Since the attack on Ukraine brought stories of thousands of Indian students stuck in the war-ravaged country, past RI director Kamal Sanghvi started working quietly behind the scene to help Indian students get out of Ukraine to the nearest possible neighbouring country. This was even as Operation Ganga was being launched by our government.
Speaking to Rotary News, he said, “I am really grateful to the Counsellor, Economy and Trade, Embassy of Hungary in India, Patrik Maruzs, for helping so many trapped Indian students in Ukraine who managed to cross over the border to Hungary.”
As providence would have it, on the very day the attacks began, Sanghvi was hosted a dinner in Delhi by the ambassador of Paraguay, along with the ambassadors of Cuba and Hungary. “On that day, I put the Rotary pin on Maruzs, and inducted him as a Rotarian in the Rotary E-club of Progressive Thinkers in Delhi. The charter president of that club is Jjulia Gangwani, and being in trade and business herself, she is well connected with these embassies and diplomats.”
As he started getting calls from anxious Rotarians about their children trapped in Ukraine with requests to help them get back home safe, Sanghvi sought help from Maruzs and Jjulia.
“And they were helped greatly by the Embassy of Hungary in India, thanks to the personal interest and intervention of my kind Rotarian friend Maruzs. There must have been 15 to 20 such students who managed to reach the Hungary border, and I shared all their numbers with Maruzs. Can you imagine he personally called up each of the students, assured them that they would be safe in Hungary, and the Hungarian government made arrangements for their immediate accommodation, and gave them food, till they left for the airport to take the flights back home.”
Maruzs himself is self-effacing about the role he played. Talking to Rotary News, he said, “I didn’t have to do too much as the Indian government’s Operation Ganga went off smoothly.” Having said that, he quietly discloses that he did offer financial assistance and his own flat in Budapest to a few Indian students who had no place once they crossed over the Hungary border. But the accommodation was not needed as they were able to return home soon.” Incidentally, Budapest is about 300–400km from these borders.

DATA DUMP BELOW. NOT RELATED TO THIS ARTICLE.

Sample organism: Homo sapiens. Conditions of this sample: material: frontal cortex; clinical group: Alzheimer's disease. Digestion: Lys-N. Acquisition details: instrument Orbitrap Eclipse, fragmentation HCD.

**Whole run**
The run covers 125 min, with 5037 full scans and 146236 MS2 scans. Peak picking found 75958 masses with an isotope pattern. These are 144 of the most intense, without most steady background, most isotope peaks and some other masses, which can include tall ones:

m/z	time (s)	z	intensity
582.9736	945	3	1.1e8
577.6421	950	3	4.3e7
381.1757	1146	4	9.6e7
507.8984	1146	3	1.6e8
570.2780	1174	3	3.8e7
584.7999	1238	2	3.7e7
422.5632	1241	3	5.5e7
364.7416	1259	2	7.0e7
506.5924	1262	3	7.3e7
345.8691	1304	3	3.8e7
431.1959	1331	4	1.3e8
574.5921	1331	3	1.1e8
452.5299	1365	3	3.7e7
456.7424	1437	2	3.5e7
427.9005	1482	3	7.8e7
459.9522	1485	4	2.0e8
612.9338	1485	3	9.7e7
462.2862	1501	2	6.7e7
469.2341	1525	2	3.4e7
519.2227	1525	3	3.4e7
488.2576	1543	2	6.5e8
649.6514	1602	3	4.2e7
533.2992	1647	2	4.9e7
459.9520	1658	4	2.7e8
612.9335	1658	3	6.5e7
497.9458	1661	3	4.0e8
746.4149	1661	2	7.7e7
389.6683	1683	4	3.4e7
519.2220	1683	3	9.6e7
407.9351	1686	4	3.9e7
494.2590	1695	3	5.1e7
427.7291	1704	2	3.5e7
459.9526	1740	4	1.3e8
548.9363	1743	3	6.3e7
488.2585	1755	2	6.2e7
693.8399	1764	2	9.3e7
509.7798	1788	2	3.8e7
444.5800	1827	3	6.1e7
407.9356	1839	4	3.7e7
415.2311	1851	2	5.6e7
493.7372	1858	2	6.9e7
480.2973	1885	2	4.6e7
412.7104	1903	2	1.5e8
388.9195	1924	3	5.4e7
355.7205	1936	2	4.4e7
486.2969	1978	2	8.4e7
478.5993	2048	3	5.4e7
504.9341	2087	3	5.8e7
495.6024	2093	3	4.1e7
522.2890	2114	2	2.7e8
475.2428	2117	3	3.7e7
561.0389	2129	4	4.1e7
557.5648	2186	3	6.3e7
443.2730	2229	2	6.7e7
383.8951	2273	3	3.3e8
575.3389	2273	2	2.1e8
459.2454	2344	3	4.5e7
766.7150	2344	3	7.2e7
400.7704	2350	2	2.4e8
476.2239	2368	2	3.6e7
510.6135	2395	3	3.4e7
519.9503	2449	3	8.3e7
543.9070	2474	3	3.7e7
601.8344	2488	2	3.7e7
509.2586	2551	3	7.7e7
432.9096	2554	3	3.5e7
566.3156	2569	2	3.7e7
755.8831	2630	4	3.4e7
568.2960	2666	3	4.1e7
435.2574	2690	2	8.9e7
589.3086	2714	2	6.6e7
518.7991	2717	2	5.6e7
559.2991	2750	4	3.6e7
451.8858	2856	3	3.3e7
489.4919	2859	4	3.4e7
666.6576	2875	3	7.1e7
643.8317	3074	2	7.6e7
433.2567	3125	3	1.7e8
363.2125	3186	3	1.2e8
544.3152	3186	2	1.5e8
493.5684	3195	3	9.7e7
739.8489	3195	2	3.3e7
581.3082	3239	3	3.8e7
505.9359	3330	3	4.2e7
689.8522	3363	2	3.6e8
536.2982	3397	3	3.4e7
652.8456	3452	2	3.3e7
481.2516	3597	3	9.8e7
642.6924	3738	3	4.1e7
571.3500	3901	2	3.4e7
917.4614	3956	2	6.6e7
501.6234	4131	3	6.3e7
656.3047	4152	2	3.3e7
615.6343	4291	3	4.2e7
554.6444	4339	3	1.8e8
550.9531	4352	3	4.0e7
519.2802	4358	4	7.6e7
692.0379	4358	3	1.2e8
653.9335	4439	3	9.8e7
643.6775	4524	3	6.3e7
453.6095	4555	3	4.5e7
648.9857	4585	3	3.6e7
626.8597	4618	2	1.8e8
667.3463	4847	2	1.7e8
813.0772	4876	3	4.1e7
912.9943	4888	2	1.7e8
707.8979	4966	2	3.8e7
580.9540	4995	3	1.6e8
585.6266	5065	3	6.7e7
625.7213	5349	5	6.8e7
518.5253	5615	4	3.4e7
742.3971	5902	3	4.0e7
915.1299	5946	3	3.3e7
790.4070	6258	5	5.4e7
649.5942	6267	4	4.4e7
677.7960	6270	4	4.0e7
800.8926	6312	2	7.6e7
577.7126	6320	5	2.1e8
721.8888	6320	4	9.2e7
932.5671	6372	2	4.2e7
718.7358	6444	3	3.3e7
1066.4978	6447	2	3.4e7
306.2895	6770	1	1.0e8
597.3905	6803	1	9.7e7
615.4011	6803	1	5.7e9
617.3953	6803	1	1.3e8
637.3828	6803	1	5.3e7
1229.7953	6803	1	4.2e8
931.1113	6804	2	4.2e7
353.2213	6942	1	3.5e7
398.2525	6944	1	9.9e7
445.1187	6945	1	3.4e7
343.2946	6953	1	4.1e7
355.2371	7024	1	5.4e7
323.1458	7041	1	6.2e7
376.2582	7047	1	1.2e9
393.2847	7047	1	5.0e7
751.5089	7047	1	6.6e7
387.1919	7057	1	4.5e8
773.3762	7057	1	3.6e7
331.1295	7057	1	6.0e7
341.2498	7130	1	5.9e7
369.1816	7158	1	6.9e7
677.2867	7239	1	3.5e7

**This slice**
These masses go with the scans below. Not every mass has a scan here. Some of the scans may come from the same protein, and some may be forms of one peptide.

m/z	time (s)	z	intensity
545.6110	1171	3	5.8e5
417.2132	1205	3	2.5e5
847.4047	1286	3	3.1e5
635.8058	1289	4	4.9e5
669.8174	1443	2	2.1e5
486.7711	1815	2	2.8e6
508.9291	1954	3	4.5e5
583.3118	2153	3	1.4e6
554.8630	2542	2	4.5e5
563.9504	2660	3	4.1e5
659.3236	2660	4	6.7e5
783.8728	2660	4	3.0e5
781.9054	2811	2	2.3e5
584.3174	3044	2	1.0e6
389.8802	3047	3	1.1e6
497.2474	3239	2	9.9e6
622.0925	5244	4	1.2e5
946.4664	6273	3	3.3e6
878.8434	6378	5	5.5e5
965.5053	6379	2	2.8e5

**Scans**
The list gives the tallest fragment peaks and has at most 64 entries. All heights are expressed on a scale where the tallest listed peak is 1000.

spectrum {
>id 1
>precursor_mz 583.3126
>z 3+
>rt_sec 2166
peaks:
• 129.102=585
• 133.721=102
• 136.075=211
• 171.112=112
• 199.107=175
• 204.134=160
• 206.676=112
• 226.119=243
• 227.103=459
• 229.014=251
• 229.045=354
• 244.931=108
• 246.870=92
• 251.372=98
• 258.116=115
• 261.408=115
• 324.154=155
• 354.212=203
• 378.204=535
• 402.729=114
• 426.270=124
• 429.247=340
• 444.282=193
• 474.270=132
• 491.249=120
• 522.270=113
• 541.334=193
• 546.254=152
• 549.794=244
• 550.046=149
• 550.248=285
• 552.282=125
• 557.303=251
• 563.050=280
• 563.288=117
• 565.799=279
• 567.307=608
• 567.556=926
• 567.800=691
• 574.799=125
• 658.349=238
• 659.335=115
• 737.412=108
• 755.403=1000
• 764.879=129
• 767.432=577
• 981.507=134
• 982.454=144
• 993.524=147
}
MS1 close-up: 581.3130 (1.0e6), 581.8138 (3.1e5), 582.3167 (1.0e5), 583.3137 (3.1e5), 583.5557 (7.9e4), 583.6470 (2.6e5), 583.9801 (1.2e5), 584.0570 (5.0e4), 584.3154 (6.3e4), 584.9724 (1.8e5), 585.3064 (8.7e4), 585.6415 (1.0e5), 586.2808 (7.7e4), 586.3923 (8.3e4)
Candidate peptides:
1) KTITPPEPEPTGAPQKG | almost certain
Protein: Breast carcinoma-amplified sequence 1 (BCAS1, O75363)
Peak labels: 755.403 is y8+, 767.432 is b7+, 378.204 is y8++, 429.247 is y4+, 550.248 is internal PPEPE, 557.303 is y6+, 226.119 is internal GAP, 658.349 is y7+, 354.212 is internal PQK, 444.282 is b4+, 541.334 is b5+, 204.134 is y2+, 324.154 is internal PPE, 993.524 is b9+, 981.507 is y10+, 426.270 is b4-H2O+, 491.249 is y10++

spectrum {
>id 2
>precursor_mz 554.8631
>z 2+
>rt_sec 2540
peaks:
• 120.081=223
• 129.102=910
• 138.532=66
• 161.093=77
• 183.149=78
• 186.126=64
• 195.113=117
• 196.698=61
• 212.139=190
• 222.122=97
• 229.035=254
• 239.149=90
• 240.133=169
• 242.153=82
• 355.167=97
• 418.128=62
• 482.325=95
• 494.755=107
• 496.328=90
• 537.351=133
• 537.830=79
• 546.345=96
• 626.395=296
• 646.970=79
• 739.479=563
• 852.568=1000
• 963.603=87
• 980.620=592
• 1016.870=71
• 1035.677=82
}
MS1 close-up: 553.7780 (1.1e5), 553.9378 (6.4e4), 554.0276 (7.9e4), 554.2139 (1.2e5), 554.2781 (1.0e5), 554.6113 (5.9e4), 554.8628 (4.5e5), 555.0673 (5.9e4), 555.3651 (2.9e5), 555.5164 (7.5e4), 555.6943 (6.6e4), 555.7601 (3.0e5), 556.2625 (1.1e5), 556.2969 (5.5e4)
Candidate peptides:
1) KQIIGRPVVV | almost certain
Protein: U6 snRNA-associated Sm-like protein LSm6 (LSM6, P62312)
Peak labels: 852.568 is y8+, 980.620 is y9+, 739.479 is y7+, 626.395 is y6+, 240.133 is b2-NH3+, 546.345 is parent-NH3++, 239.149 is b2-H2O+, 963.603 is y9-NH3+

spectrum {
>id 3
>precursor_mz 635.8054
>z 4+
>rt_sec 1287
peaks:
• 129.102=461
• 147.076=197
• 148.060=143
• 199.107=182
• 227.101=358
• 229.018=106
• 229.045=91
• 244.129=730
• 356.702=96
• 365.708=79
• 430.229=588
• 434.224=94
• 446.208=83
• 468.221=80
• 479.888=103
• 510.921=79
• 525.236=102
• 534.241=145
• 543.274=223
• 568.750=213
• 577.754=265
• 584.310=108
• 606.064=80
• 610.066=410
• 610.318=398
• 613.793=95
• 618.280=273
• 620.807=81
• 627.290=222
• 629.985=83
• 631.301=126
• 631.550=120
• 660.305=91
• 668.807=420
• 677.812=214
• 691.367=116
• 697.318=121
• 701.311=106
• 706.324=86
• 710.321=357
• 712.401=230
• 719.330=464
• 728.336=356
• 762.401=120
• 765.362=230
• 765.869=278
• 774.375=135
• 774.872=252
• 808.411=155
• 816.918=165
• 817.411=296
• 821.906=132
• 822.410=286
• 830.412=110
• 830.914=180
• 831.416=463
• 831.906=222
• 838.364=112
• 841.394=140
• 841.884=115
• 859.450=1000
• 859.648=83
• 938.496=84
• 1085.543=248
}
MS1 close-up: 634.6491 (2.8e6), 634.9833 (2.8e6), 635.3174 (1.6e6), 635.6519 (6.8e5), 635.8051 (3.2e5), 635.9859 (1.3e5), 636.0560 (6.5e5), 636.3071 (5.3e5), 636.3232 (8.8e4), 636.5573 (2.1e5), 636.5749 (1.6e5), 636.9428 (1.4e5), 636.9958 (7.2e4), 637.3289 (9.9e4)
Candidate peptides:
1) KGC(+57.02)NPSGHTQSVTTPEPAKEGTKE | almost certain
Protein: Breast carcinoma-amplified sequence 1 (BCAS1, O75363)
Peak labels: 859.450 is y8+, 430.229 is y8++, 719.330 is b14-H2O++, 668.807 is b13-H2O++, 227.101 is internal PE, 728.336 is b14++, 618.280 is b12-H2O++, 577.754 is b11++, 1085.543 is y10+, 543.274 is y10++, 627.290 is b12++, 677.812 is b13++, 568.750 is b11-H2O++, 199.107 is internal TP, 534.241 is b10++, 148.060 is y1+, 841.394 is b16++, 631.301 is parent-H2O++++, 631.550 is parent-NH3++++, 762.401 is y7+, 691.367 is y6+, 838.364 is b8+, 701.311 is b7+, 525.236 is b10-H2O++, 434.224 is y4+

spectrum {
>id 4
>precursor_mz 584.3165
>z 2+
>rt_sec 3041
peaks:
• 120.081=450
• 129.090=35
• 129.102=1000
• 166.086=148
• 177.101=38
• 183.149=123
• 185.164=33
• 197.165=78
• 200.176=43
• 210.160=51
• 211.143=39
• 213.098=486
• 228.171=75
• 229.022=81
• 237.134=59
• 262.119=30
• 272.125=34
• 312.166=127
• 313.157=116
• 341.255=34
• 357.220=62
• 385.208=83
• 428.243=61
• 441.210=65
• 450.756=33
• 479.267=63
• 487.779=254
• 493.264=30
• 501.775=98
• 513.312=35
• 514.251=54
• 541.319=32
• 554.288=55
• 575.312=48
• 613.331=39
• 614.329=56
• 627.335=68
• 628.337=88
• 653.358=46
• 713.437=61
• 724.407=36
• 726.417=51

But Maruzs played a crucial role in being a bridge between the Indian students who had managed to cross over to Hungary from Kyiv and Kharkiv and had problems in contacting the Indian embassy there. “The Indian embassy in Hungary was flooded with requests for help; I know some of the Indian and Hungarian staff working in the Indian embassy and connected the students who approached Rotary in India for help to these staff members. The rest was done by the Indian embassy.”
But he also got in touch with a Rotary club in the area to provide food and shelter to the students who were trapped.
Another critical role he played was as a translator! “At the Hungarian border there were a couple of people who did not speak English, so a few Indian students faced a problem. As they had my mobile number, they called me and I could help in talking to those guards.” He also got a request from some parents from Kerala to organise a bus for the desperate students and helped.
Added Sanghvi, “Just imagine the kind of comfort and solace the youngsters would have got to be able to communicate on their mobile phones to a representative of the Hungarian government, assuring them that they will be taken care of in that country.” His grateful club president Jjulia says, “we are proud to have him in our club.” Incidentally, Sanghvi also motivated the Cuban ambassador to become a Rotarian and join the same club.
All’s well that ends well. “Many grateful parents called and thanked me, and described how wonderful it was for them to get a call from the Embassy of Hungary in Delhi, to tell them that their child was safe in Hungary, and would return home soon,” Sanghvi added.